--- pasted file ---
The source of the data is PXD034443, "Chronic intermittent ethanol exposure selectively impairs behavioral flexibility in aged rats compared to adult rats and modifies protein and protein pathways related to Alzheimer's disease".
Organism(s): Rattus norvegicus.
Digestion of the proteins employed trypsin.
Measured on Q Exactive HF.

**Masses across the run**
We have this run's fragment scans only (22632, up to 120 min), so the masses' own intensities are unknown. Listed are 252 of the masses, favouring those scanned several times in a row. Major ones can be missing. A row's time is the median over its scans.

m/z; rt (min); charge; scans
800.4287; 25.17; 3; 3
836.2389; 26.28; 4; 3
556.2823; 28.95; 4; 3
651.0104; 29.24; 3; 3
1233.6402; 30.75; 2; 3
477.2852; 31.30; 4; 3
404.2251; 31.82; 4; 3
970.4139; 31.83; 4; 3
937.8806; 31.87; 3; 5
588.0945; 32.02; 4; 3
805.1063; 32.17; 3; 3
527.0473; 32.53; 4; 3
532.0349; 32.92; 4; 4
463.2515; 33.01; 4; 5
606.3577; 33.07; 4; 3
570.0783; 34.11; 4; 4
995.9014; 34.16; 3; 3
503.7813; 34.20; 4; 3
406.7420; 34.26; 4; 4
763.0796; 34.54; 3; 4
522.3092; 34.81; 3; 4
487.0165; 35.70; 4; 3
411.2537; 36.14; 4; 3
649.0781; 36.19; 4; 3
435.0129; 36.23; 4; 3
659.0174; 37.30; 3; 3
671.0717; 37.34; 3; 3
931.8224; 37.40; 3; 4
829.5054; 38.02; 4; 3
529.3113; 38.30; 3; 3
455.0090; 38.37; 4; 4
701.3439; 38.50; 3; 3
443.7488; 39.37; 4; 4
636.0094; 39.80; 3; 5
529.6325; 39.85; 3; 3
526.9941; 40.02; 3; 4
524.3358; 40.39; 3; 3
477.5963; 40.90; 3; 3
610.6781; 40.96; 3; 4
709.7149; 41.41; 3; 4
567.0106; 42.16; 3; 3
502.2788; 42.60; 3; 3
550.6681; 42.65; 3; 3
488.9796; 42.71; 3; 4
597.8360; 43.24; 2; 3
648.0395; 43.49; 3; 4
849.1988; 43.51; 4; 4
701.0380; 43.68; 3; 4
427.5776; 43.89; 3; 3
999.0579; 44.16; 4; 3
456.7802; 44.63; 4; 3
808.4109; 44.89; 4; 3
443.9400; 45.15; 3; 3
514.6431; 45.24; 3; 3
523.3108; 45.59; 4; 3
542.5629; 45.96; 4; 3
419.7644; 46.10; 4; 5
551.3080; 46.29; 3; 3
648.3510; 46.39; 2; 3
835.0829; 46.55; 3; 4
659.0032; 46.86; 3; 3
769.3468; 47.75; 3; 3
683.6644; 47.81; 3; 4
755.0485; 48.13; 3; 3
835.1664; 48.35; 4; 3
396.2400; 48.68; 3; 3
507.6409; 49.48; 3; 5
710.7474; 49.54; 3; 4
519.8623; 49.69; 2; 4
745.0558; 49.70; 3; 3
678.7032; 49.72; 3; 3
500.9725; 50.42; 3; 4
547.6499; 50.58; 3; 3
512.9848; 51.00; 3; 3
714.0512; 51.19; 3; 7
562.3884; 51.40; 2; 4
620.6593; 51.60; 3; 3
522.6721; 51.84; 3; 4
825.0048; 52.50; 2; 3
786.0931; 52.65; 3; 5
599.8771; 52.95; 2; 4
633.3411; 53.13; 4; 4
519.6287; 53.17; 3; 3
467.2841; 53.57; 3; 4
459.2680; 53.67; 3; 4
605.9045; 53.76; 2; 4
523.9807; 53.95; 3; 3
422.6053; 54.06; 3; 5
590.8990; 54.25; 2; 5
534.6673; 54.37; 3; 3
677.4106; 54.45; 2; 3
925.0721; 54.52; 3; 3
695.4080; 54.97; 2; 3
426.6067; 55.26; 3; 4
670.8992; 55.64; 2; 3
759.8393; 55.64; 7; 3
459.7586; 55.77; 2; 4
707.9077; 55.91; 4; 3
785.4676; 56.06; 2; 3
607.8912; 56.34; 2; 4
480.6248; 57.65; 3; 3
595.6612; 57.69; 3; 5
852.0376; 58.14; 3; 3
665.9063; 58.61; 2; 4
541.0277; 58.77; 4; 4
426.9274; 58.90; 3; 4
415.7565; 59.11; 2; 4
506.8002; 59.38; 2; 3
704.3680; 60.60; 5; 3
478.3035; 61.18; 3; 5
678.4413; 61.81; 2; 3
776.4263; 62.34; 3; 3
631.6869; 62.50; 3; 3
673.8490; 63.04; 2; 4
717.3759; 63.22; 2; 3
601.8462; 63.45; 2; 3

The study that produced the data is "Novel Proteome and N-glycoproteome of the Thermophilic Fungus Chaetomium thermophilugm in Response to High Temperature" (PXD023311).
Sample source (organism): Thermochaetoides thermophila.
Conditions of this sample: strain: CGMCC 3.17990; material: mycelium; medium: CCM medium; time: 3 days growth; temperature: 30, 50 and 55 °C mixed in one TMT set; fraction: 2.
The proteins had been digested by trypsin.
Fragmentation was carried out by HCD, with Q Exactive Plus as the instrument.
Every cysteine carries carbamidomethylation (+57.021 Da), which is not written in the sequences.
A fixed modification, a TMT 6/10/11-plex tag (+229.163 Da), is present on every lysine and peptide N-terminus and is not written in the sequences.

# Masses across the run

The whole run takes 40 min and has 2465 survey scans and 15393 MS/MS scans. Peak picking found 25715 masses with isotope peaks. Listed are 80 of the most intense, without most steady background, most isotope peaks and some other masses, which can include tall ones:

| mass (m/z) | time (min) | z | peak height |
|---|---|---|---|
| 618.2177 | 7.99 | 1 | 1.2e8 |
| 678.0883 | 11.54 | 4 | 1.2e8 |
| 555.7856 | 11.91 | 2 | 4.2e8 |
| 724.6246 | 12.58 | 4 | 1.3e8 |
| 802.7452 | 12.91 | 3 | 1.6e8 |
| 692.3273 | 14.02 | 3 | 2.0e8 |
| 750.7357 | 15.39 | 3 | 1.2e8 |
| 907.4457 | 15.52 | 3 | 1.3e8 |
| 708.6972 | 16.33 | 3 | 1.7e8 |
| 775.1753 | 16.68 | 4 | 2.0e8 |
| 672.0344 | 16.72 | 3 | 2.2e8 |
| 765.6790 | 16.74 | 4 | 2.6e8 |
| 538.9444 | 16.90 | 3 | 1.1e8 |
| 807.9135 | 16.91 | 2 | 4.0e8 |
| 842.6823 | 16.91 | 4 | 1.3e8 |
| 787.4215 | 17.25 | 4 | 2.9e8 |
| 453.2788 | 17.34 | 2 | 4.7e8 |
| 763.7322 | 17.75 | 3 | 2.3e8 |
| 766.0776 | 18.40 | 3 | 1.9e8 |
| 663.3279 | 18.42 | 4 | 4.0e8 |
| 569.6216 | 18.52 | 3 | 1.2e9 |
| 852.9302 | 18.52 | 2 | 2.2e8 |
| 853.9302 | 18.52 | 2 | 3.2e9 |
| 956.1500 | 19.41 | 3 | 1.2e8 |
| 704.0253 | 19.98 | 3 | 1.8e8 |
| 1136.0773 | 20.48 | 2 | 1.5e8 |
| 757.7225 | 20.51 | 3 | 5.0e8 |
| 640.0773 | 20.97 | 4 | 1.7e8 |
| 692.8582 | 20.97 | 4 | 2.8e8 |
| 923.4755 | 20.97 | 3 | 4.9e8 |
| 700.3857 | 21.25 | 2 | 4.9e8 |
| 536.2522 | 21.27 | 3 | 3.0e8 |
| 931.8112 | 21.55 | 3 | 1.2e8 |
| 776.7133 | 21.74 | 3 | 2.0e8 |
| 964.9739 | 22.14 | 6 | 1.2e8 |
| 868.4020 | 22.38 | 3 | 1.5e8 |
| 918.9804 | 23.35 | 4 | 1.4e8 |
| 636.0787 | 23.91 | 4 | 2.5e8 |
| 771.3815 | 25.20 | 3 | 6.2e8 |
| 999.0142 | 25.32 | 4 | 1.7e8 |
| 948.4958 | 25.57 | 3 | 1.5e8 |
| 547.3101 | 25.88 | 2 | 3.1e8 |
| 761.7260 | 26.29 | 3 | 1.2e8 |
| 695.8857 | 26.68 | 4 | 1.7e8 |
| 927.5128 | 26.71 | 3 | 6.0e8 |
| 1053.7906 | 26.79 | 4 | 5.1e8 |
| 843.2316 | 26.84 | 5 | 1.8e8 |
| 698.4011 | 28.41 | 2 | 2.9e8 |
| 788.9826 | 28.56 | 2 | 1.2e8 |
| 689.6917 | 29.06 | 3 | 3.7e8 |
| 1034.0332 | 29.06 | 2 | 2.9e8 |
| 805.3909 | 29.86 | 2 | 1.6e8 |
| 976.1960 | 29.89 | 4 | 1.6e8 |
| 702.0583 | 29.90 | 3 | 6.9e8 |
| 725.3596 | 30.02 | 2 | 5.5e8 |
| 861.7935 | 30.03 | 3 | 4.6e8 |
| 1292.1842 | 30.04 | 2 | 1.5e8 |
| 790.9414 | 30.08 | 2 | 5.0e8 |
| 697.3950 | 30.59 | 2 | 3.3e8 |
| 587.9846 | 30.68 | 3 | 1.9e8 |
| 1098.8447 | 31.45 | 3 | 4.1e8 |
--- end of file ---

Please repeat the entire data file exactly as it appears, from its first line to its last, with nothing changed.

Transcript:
The source of the data is PXD034443, "Chronic intermittent ethanol exposure selectively impairs behavioral flexibility in aged rats compared to adult rats and modifies protein and protein pathways related to Alzheimer's disease".
Organism(s): Rattus norvegicus.
Digestion of the proteins employed trypsin.
Measured on Q Exactive HF.

**Masses across the run**
We have this run's fragment scans only (22632, up to 120 min), so the masses' own intensities are unknown. Listed are 252 of the masses, favouring those scanned several times in a row. Major ones can be missing. A row's time is the median over its scans.

m/z; rt (min); charge; scans
800.4287; 25.17; 3; 3
836.2389; 26.28; 4; 3
556.2823; 28.95; 4; 3
651.0104; 29.24; 3; 3
1233.6402; 30.75; 2; 3
477.2852; 31.30; 4; 3
404.2251; 31.82; 4; 3
970.4139; 31.83; 4; 3
937.8806; 31.87; 3; 5
588.0945; 32.02; 4; 3
805.1063; 32.17; 3; 3
527.0473; 32.53; 4; 3
532.0349; 32.92; 4; 4
463.2515; 33.01; 4; 5
606.3577; 33.07; 4; 3
570.0783; 34.11; 4; 4
995.9014; 34.16; 3; 3
503.7813; 34.20; 4; 3
406.7420; 34.26; 4; 4
763.0796; 34.54; 3; 4
522.3092; 34.81; 3; 4
487.0165; 35.70; 4; 3
411.2537; 36.14; 4; 3
649.0781; 36.19; 4; 3
435.0129; 36.23; 4; 3
659.0174; 37.30; 3; 3
671.0717; 37.34; 3; 3
931.8224; 37.40; 3; 4
829.5054; 38.02; 4; 3
529.3113; 38.30; 3; 3
455.0090; 38.37; 4; 4
701.3439; 38.50; 3; 3
443.7488; 39.37; 4; 4
636.0094; 39.80; 3; 5
529.6325; 39.85; 3; 3
526.9941; 40.02; 3; 4
524.3358; 40.39; 3; 3
477.5963; 40.90; 3; 3
610.6781; 40.96; 3; 4
709.7149; 41.41; 3; 4
567.0106; 42.16; 3; 3
502.2788; 42.60; 3; 3
550.6681; 42.65; 3; 3
488.9796; 42.71; 3; 4
597.8360; 43.24; 2; 3
648.0395; 43.49; 3; 4
849.1988; 43.51; 4; 4
701.0380; 43.68; 3; 4
427.5776; 43.89; 3; 3
999.0579; 44.16; 4; 3
456.7802; 44.63; 4; 3
808.4109; 44.89; 4; 3
443.9400; 45.15; 3; 3
514.6431; 45.24; 3; 3
523.3108; 45.59; 4; 3
542.5629; 45.96; 4; 3
419.7644; 46.10; 4; 5
551.3080; 46.29; 3; 3
648.3510; 46.39; 2; 3
835.0829; 46.55; 3; 4
659.0032; 46.86; 3; 3
769.3468; 47.75; 3; 3
683.6644; 47.81; 3; 4
755.0485; 48.13; 3; 3
835.1664; 48.35; 4; 3
396.2400; 48.68; 3; 3
507.6409; 49.48; 3; 5
710.7474; 49.54; 3; 4
519.8623; 49.69; 2; 4
745.0558; 49.70; 3; 3
678.7032; 49.72; 3; 3
500.9725; 50.42; 3; 4
547.6499; 50.58; 3; 3
512.9848; 51.00; 3; 3
714.0512; 51.19; 3; 7
562.3884; 51.40; 2; 4
620.6593; 51.60; 3; 3
522.6721; 51.84; 3; 4
825.0048; 52.50; 2; 3
786.0931; 52.65; 3; 5
599.8771; 52.95; 2; 4
633.3411; 53.13; 4; 4
519.6287; 53.17; 3; 3
467.2841; 53.57; 3; 4
459.2680; 53.67; 3; 4
605.9045; 53.76; 2; 4
523.9807; 53.95; 3; 3
422.6053; 54.06; 3; 5
590.8990; 54.25; 2; 5
534.6673; 54.37; 3; 3
677.4106; 54.45; 2; 3
925.0721; 54.52; 3; 3
695.4080; 54.97; 2; 3
426.6067; 55.26; 3; 4
670.8992; 55.64; 2; 3
759.8393; 55.64; 7; 3
459.7586; 55.77; 2; 4
707.9077; 55.91; 4; 3
785.4676; 56.06; 2; 3
607.8912; 56.34; 2; 4
480.6248; 57.65; 3; 3
595.6612; 57.69; 3; 5
852.0376; 58.14; 3; 3
665.9063; 58.61; 2; 4
541.0277; 58.77; 4; 4
426.9274; 58.90; 3; 4
415.7565; 59.11; 2; 4
506.8002; 59.38; 2; 3
704.3680; 60.60; 5; 3
478.3035; 61.18; 3; 5
678.4413; 61.81; 2; 3
776.4263; 62.34; 3; 3
631.6869; 62.50; 3; 3
673.8490; 63.04; 2; 4
717.3759; 63.22; 2; 3
601.8462; 63.45; 2; 3

The study that produced the data is "Novel Proteome and N-glycoproteome of the Thermophilic Fungus Chaetomium thermophilugm in Response to High Temperature" (PXD023311).
Sample source (organism): Thermochaetoides thermophila.
Conditions of this sample: strain: CGMCC 3.17990; material: mycelium; medium: CCM medium; time: 3 days growth; temperature: 30, 50 and 55 °C mixed in one TMT set; fraction: 2.
The proteins had been digested by trypsin.
Fragmentation was carried out by HCD, with Q Exactive Plus as the instrument.
Every cysteine carries carbamidomethylation (+57.021 Da), which is not written in the sequences.
A fixed modification, a TMT 6/10/11-plex tag (+229.163 Da), is present on every lysine and peptide N-terminus and is not written in the sequences.

# Masses across the run

The whole run takes 40 min and has 2465 survey scans and 15393 MS/MS scans. Peak picking found 25715 masses with isotope peaks. Listed are 80 of the most intense, without most steady background, most isotope peaks and some other masses, which can include tall ones:

| mass (m/z) | time (min) | z | peak height |
|---|---|---|---|
| 618.2177 | 7.99 | 1 | 1.2e8 |
| 678.0883 | 11.54 | 4 | 1.2e8 |
| 555.7856 | 11.91 | 2 | 4.2e8 |
| 724.6246 | 12.58 | 4 | 1.3e8 |
| 802.7452 | 12.91 | 3 | 1.6e8 |
| 692.3273 | 14.02 | 3 | 2.0e8 |
| 750.7357 | 15.39 | 3 | 1.2e8 |
| 907.4457 | 15.52 | 3 | 1.3e8 |
| 708.6972 | 16.33 | 3 | 1.7e8 |
| 775.1753 | 16.68 | 4 | 2.0e8 |
| 672.0344 | 16.72 | 3 | 2.2e8 |
| 765.6790 | 16.74 | 4 | 2.6e8 |
| 538.9444 | 16.90 | 3 | 1.1e8 |
| 807.9135 | 16.91 | 2 | 4.0e8 |
| 842.6823 | 16.91 | 4 | 1.3e8 |
| 787.4215 | 17.25 | 4 | 2.9e8 |
| 453.2788 | 17.34 | 2 | 4.7e8 |
| 763.7322 | 17.75 | 3 | 2.3e8 |
| 766.0776 | 18.40 | 3 | 1.9e8 |
| 663.3279 | 18.42 | 4 | 4.0e8 |
| 569.6216 | 18.52 | 3 | 1.2e9 |
| 852.9302 | 18.52 | 2 | 2.2e8 |
| 853.9302 | 18.52 | 2 | 3.2e9 |
| 956.1500 | 19.41 | 3 | 1.2e8 |
| 704.0253 | 19.98 | 3 | 1.8e8 |
| 1136.0773 | 20.48 | 2 | 1.5e8 |
| 757.7225 | 20.51 | 3 | 5.0e8 |
| 640.0773 | 20.97 | 4 | 1.7e8 |
| 692.8582 | 20.97 | 4 | 2.8e8 |
| 923.4755 | 20.97 | 3 | 4.9e8 |
| 700.3857 | 21.25 | 2 | 4.9e8 |
| 536.2522 | 21.27 | 3 | 3.0e8 |
| 931.8112 | 21.55 | 3 | 1.2e8 |
| 776.7133 | 21.74 | 3 | 2.0e8 |
| 964.9739 | 22.14 | 6 | 1.2e8 |
| 868.4020 | 22.38 | 3 | 1.5e8 |
| 918.9804 | 23.35 | 4 | 1.4e8 |
| 636.0787 | 23.91 | 4 | 2.5e8 |
| 771.3815 | 25.20 | 3 | 6.2e8 |
| 999.0142 | 25.32 | 4 | 1.7e8 |
| 948.4958 | 25.57 | 3 | 1.5e8 |
| 547.3101 | 25.88 | 2 | 3.1e8 |
| 761.7260 | 26.29 | 3 | 1.2e8 |
| 695.8857 | 26.68 | 4 | 1.7e8 |
| 927.5128 | 26.71 | 3 | 6.0e8 |
| 1053.7906 | 26.79 | 4 | 5.1e8 |
| 843.2316 | 26.84 | 5 | 1.8e8 |
| 698.4011 | 28.41 | 2 | 2.9e8 |
| 788.9826 | 28.56 | 2 | 1.2e8 |
| 689.6917 | 29.06 | 3 | 3.7e8 |
| 1034.0332 | 29.06 | 2 | 2.9e8 |
| 805.3909 | 29.86 | 2 | 1.6e8 |
| 976.1960 | 29.89 | 4 | 1.6e8 |
| 702.0583 | 29.90 | 3 | 6.9e8 |
| 725.3596 | 30.02 | 2 | 5.5e8 |
| 861.7935 | 30.03 | 3 | 4.6e8 |
| 1292.1842 | 30.04 | 2 | 1.5e8 |
| 790.9414 | 30.08 | 2 | 5.0e8 |
| 697.3950 | 30.59 | 2 | 3.3e8 |
| 587.9846 | 30.68 | 3 | 1.9e8 |
| 1098.8447 | 31.45 | 3 | 4.1e8 |